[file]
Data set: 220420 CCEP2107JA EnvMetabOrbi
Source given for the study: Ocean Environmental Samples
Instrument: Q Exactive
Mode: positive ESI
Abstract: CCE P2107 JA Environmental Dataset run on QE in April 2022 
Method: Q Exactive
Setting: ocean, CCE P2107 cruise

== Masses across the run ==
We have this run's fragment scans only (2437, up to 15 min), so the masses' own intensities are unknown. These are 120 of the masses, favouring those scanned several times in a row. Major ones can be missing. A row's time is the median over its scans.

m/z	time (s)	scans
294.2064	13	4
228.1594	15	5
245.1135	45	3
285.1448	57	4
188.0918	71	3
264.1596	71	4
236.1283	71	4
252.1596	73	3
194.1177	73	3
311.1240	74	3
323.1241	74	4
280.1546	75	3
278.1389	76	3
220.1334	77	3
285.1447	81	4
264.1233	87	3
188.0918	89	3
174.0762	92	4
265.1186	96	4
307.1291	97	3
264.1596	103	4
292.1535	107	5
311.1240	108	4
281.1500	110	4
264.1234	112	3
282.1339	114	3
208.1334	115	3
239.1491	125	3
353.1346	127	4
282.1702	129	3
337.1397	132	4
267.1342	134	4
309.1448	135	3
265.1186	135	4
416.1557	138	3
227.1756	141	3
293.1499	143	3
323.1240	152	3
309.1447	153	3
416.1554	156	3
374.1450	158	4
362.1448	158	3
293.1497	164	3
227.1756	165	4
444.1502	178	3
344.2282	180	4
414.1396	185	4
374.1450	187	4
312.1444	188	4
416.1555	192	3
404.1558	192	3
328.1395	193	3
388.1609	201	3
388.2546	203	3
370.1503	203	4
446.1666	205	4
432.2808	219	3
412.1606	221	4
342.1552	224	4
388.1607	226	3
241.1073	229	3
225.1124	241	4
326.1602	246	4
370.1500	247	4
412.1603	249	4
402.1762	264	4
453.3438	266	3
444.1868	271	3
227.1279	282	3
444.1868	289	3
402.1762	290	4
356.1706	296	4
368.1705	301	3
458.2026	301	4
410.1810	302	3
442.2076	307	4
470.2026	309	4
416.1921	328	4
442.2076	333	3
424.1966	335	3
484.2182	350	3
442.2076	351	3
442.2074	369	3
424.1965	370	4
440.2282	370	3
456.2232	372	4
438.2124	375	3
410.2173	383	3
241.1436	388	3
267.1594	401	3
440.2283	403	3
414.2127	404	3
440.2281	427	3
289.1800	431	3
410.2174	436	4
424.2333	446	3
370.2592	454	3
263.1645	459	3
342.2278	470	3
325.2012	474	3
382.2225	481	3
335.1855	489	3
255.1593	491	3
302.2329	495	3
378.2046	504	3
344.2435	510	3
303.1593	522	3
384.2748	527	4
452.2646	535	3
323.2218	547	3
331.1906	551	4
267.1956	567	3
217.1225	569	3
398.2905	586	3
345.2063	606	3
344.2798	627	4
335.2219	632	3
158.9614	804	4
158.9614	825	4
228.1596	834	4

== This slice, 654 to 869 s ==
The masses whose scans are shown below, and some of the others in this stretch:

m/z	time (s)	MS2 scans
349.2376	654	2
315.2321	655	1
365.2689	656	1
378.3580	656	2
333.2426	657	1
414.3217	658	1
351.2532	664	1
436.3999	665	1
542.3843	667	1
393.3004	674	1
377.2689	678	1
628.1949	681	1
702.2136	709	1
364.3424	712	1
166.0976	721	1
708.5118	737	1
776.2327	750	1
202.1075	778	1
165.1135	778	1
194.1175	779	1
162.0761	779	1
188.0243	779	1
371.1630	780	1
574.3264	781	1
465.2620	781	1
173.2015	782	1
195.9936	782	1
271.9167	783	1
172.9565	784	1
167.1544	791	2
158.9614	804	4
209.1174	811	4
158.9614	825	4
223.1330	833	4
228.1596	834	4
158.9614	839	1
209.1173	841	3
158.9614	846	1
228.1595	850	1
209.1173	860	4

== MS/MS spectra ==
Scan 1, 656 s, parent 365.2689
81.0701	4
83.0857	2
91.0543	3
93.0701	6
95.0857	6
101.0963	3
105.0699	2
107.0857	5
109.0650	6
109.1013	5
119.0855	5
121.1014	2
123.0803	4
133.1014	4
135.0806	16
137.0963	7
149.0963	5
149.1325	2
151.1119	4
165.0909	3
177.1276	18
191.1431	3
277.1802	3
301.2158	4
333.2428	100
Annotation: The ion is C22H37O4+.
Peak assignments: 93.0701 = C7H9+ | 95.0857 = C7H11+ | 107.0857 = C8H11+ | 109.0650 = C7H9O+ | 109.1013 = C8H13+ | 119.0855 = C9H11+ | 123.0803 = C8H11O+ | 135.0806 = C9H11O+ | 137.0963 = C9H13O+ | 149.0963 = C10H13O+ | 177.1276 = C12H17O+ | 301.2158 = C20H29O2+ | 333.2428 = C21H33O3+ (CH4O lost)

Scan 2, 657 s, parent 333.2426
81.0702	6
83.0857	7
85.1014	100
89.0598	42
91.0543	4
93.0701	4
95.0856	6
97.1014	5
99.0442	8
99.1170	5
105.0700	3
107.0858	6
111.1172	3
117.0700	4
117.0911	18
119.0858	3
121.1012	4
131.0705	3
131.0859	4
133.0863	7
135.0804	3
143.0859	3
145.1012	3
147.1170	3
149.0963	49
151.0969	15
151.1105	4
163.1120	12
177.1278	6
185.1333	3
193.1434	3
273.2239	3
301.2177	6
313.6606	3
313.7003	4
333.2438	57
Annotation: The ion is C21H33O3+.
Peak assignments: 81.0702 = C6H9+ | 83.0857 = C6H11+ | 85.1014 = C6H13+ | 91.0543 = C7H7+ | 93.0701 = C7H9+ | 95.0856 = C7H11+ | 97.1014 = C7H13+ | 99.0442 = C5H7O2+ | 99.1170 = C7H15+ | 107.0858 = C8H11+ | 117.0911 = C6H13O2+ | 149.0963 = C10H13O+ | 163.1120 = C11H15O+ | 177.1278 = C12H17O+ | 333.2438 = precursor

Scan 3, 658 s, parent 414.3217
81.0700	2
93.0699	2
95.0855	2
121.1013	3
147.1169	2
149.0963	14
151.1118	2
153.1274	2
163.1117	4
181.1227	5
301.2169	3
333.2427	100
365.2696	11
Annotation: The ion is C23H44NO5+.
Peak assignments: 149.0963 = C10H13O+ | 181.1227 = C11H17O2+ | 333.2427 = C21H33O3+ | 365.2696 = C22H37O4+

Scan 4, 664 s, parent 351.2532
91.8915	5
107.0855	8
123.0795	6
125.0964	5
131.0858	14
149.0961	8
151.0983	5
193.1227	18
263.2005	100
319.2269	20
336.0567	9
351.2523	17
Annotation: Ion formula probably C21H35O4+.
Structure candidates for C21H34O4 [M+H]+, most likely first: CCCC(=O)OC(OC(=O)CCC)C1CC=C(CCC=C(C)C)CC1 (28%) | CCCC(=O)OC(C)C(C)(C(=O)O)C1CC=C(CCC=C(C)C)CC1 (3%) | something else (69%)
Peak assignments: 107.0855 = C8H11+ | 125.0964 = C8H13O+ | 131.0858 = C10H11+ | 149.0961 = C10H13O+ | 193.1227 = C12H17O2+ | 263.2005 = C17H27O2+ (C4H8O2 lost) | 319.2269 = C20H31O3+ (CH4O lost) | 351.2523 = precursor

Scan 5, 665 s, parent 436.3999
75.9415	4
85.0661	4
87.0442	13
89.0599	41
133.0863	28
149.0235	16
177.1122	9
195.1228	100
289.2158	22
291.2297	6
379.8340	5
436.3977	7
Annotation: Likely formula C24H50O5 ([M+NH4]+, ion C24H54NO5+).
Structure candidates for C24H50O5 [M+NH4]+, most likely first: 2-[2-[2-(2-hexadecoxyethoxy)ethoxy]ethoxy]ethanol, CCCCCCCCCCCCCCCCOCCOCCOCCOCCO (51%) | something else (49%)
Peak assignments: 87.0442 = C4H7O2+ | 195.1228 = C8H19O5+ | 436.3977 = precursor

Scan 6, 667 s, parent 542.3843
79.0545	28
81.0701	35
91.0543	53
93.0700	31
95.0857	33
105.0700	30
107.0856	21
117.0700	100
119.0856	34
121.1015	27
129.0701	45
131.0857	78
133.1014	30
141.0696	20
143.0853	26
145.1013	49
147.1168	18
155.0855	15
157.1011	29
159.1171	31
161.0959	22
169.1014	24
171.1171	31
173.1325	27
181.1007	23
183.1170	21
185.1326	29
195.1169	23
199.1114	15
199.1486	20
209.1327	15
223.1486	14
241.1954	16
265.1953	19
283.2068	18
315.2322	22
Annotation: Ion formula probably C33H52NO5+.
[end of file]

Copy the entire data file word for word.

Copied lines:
Data set: 220420 CCEP2107JA EnvMetabOrbi
Source given for the study: Ocean Environmental Samples
Instrument: Q Exactive
Mode: positive ESI
Abstract: CCE P2107 JA Environmental Dataset run on QE in April 2022 
Method: Q Exactive
Setting: ocean, CCE P2107 cruise

== Masses across the run ==
We have this run's fragment scans only (2437, up to 15 min), so the masses' own intensities are unknown. These are 120 of the masses, favouring those scanned several times in a row. Major ones can be missing. A row's time is the median over its scans.

m/z	time (s)	scans
294.2064	13	4
228.1594	15	5
245.1135	45	3
285.1448	57	4
188.0918	71	3
264.1596	71	4
236.1283	71	4
252.1596	73	3
194.1177	73	3
311.1240	74	3
323.1241	74	4
280.1546	75	3
278.1389	76	3
220.1334	77	3
285.1447	81	4
264.1233	87	3
188.0918	89	3
174.0762	92	4
265.1186	96	4
307.1291	97	3
264.1596	103	4
292.1535	107	5
311.1240	108	4
281.1500	110	4
264.1234	112	3
282.1339	114	3
208.1334	115	3
239.1491	125	3
353.1346	127	4
282.1702	129	3
337.1397	132	4
267.1342	134	4
309.1448	135	3
265.1186	135	4
416.1557	138	3
227.1756	141	3
293.1499	143	3
323.1240	152	3
309.1447	153	3
416.1554	156	3
374.1450	158	4
362.1448	158	3
293.1497	164	3
227.1756	165	4
444.1502	178	3
344.2282	180	4
414.1396	185	4
374.1450	187	4
312.1444	188	4
416.1555	192	3
404.1558	192	3
328.1395	193	3
388.1609	201	3
388.2546	203	3
370.1503	203	4
446.1666	205	4
432.2808	219	3
412.1606	221	4
342.1552	224	4
388.1607	226	3
241.1073	229	3
225.1124	241	4
326.1602	246	4
370.1500	247	4
412.1603	249	4
402.1762	264	4
453.3438	266	3
444.1868	271	3
227.1279	282	3
444.1868	289	3
402.1762	290	4
356.1706	296	4
368.1705	301	3
458.2026	301	4
410.1810	302	3
442.2076	307	4
470.2026	309	4
416.1921	328	4
442.2076	333	3
424.1966	335	3
484.2182	350	3
442.2076	351	3
442.2074	369	3
424.1965	370	4
440.2282	370	3
456.2232	372	4
438.2124	375	3
410.2173	383	3
241.1436	388	3
267.1594	401	3
440.2283	403	3
414.2127	404	3
440.2281	427	3
289.1800	431	3
410.2174	436	4
424.2333	446	3
370.2592	454	3
263.1645	459	3
342.2278	470	3
325.2012	474	3
382.2225	481	3
335.1855	489	3
255.1593	491	3
302.2329	495	3
378.2046	504	3
344.2435	510	3
303.1593	522	3
384.2748	527	4
452.2646	535	3
323.2218	547	3
331.1906	551	4
267.1956	567	3
217.1225	569	3
398.2905	586	3
345.2063	606	3
344.2798	627	4
335.2219	632	3
158.9614	804	4
158.9614	825	4
228.1596	834	4

== This slice, 654 to 869 s ==
The masses whose scans are shown below, and some of the others in this stretch:

m/z	time (s)	MS2 scans
349.2376	654	2
315.2321	655	1
365.2689	656	1
378.3580	656	2
333.2426	657	1
414.3217	658	1
351.2532	664	1
436.3999	665	1
542.3843	667	1
393.3004	674	1
377.2689	678	1
628.1949	681	1
702.2136	709	1
364.3424	712	1
166.0976	721	1
708.5118	737	1
776.2327	750	1
202.1075	778	1
165.1135	778	1
194.1175	779	1
162.0761	779	1
188.0243	779	1
371.1630	780	1
574.3264	781	1
465.2620	781	1
173.2015	782	1
195.9936	782	1
271.9167	783	1
172.9565	784	1
167.1544	791	2
158.9614	804	4
209.1174	811	4
158.9614	825	4
223.1330	833	4
228.1596	834	4
158.9614	839	1
209.1173	841	3
158.9614	846	1
228.1595	850	1
209.1173	860	4

== MS/MS spectra ==
Scan 1, 656 s, parent 365.2689
81.0701	4
83.0857	2
91.0543	3
93.0701	6
95.0857	6
101.0963	3
105.0699	2
107.0857	5
109.0650	6
109.1013	5
119.0855	5
121.1014	2
123.0803	4
133.1014	4
135.0806	16
137.0963	7
149.0963	5
149.1325	2
151.1119	4
165.0909	3
177.1276	18
191.1431	3
277.1802	3
301.2158	4
333.2428	100
Annotation: The ion is C22H37O4+.
Peak assignments: 93.0701 = C7H9+ | 95.0857 = C7H11+ | 107.0857 = C8H11+ | 109.0650 = C7H9O+ | 109.1013 = C8H13+ | 119.0855 = C9H11+ | 123.0803 = C8H11O+ | 135.0806 = C9H11O+ | 137.0963 = C9H13O+ | 149.0963 = C10H13O+ | 177.1276 = C12H17O+ | 301.2158 = C20H29O2+ | 333.2428 = C21H33O3+ (CH4O lost)

Scan 2, 657 s, parent 333.2426
81.0702	6
83.0857	7
85.1014	100
89.0598	42
91.0543	4
93.0701	4
95.0856	6
97.1014	5
99.0442	8
99.1170	5
105.0700	3
107.0858	6
111.1172	3
117.0700	4
117.0911	18
119.0858	3
121.1012	4
131.0705	3
131.0859	4
133.0863	7
135.0804	3
143.0859	3
145.1012	3
147.1170	3
149.0963	49
151.0969	15
151.1105	4
163.1120	12
177.1278	6
185.1333	3
193.1434	3
273.2239	3
301.2177	6
313.6606	3
313.7003	4
333.2438	57
Annotation: The ion is C21H33O3+.
Peak assignments: 81.0702 = C6H9+ | 83.0857 = C6H11+ | 85.1014 = C6H13+ | 91.0543 = C7H7+ | 93.0701 = C7H9+ | 95.0856 = C7H11+ | 97.1014 = C7H13+ | 99.0442 = C5H7O2+ | 99.1170 = C7H15+ | 107.0858 = C8H11+ | 117.0911 = C6H13O2+ | 149.0963 = C10H13O+ | 163.1120 = C11H15O+ | 177.1278 = C12H17O+ | 333.2438 = precursor

Scan 3, 658 s, parent 414.3217
81.0700	2
93.0699	2
95.0855	2
121.1013	3
147.1169	2
149.0963	14
151.1118	2
153.1274	2
163.1117	4
181.1227	5
301.2169	3
333.2427	100
365.2696	11
Annotation: The ion is C23H44NO5+.
Peak assignments: 149.0963 = C10H13O+ | 181.1227 = C11H17O2+ | 333.2427 = C21H33O3+ | 365.2696 = C22H37O4+

Scan 4, 664 s, parent 351.2532
91.8915	5
107.0855	8
123.0795	6
125.0964	5
131.0858	14
149.0961	8
151.0983	5
193.1227	18
263.2005	100
319.2269	20
336.0567	9
351.2523	17
Annotation: Ion formula probably C21H35O4+.
Structure candidates for C21H34O4 [M+H]+, most likely first: CCCC(=O)OC(OC(=O)CCC)C1CC=C(CCC=C(C)C)CC1 (28%) | CCCC(=O)OC(C)C(C)(C(=O)O)C1CC=C(CCC=C(C)C)CC1 (3%) | something else (69%)
Peak assignments: 107.0855 = C8H11+ | 125.0964 = C8H13O+ | 131.0858 = C10H11+ | 149.0961 = C10H13O+ | 193.1227 = C12H17O2+ | 263.2005 = C17H27O2+ (C4H8O2 lost) | 319.2269 = C20H31O3+ (CH4O lost) | 351.2523 = precursor

Scan 5, 665 s, parent 436.3999
75.9415	4
85.0661	4
87.0442	13
89.0599	41
133.0863	28
149.0235	16
177.1122	9
195.1228	100
289.2158	22
291.2297	6
379.8340	5
436.3977	7
Annotation: Likely formula C24H50O5 ([M+NH4]+, ion C24H54NO5+).
Structure candidates for C24H50O5 [M+NH4]+, most likely first: 2-[2-[2-(2-hexadecoxyethoxy)ethoxy]ethoxy]ethanol, CCCCCCCCCCCCCCCCOCCOCCOCCOCCO (51%) | something else (49%)
Peak assignments: 87.0442 = C4H7O2+ | 195.1228 = C8H19O5+ | 436.3977 = precursor

Scan 6, 667 s, parent 542.3843
79.0545	28
81.0701	35
91.0543	53
93.0700	31
95.0857	33
105.0700	30
107.0856	21
117.0700	100
119.0856	34
121.1015	27
129.0701	45
131.0857	78
133.1014	30
141.0696	20
143.0853	26
145.1013	49
147.1168	18
155.0855	15
157.1011	29
159.1171	31
161.0959	22
169.1014	24
171.1171	31
173.1325	27
181.1007	23
183.1170	21
185.1326	29
195.1169	23
199.1114	15
199.1486	20
209.1327	15
223.1486	14
241.1954	16
265.1953	19
283.2068	18
315.2322	22
Annotation: Ion formula probably C33H52NO5+.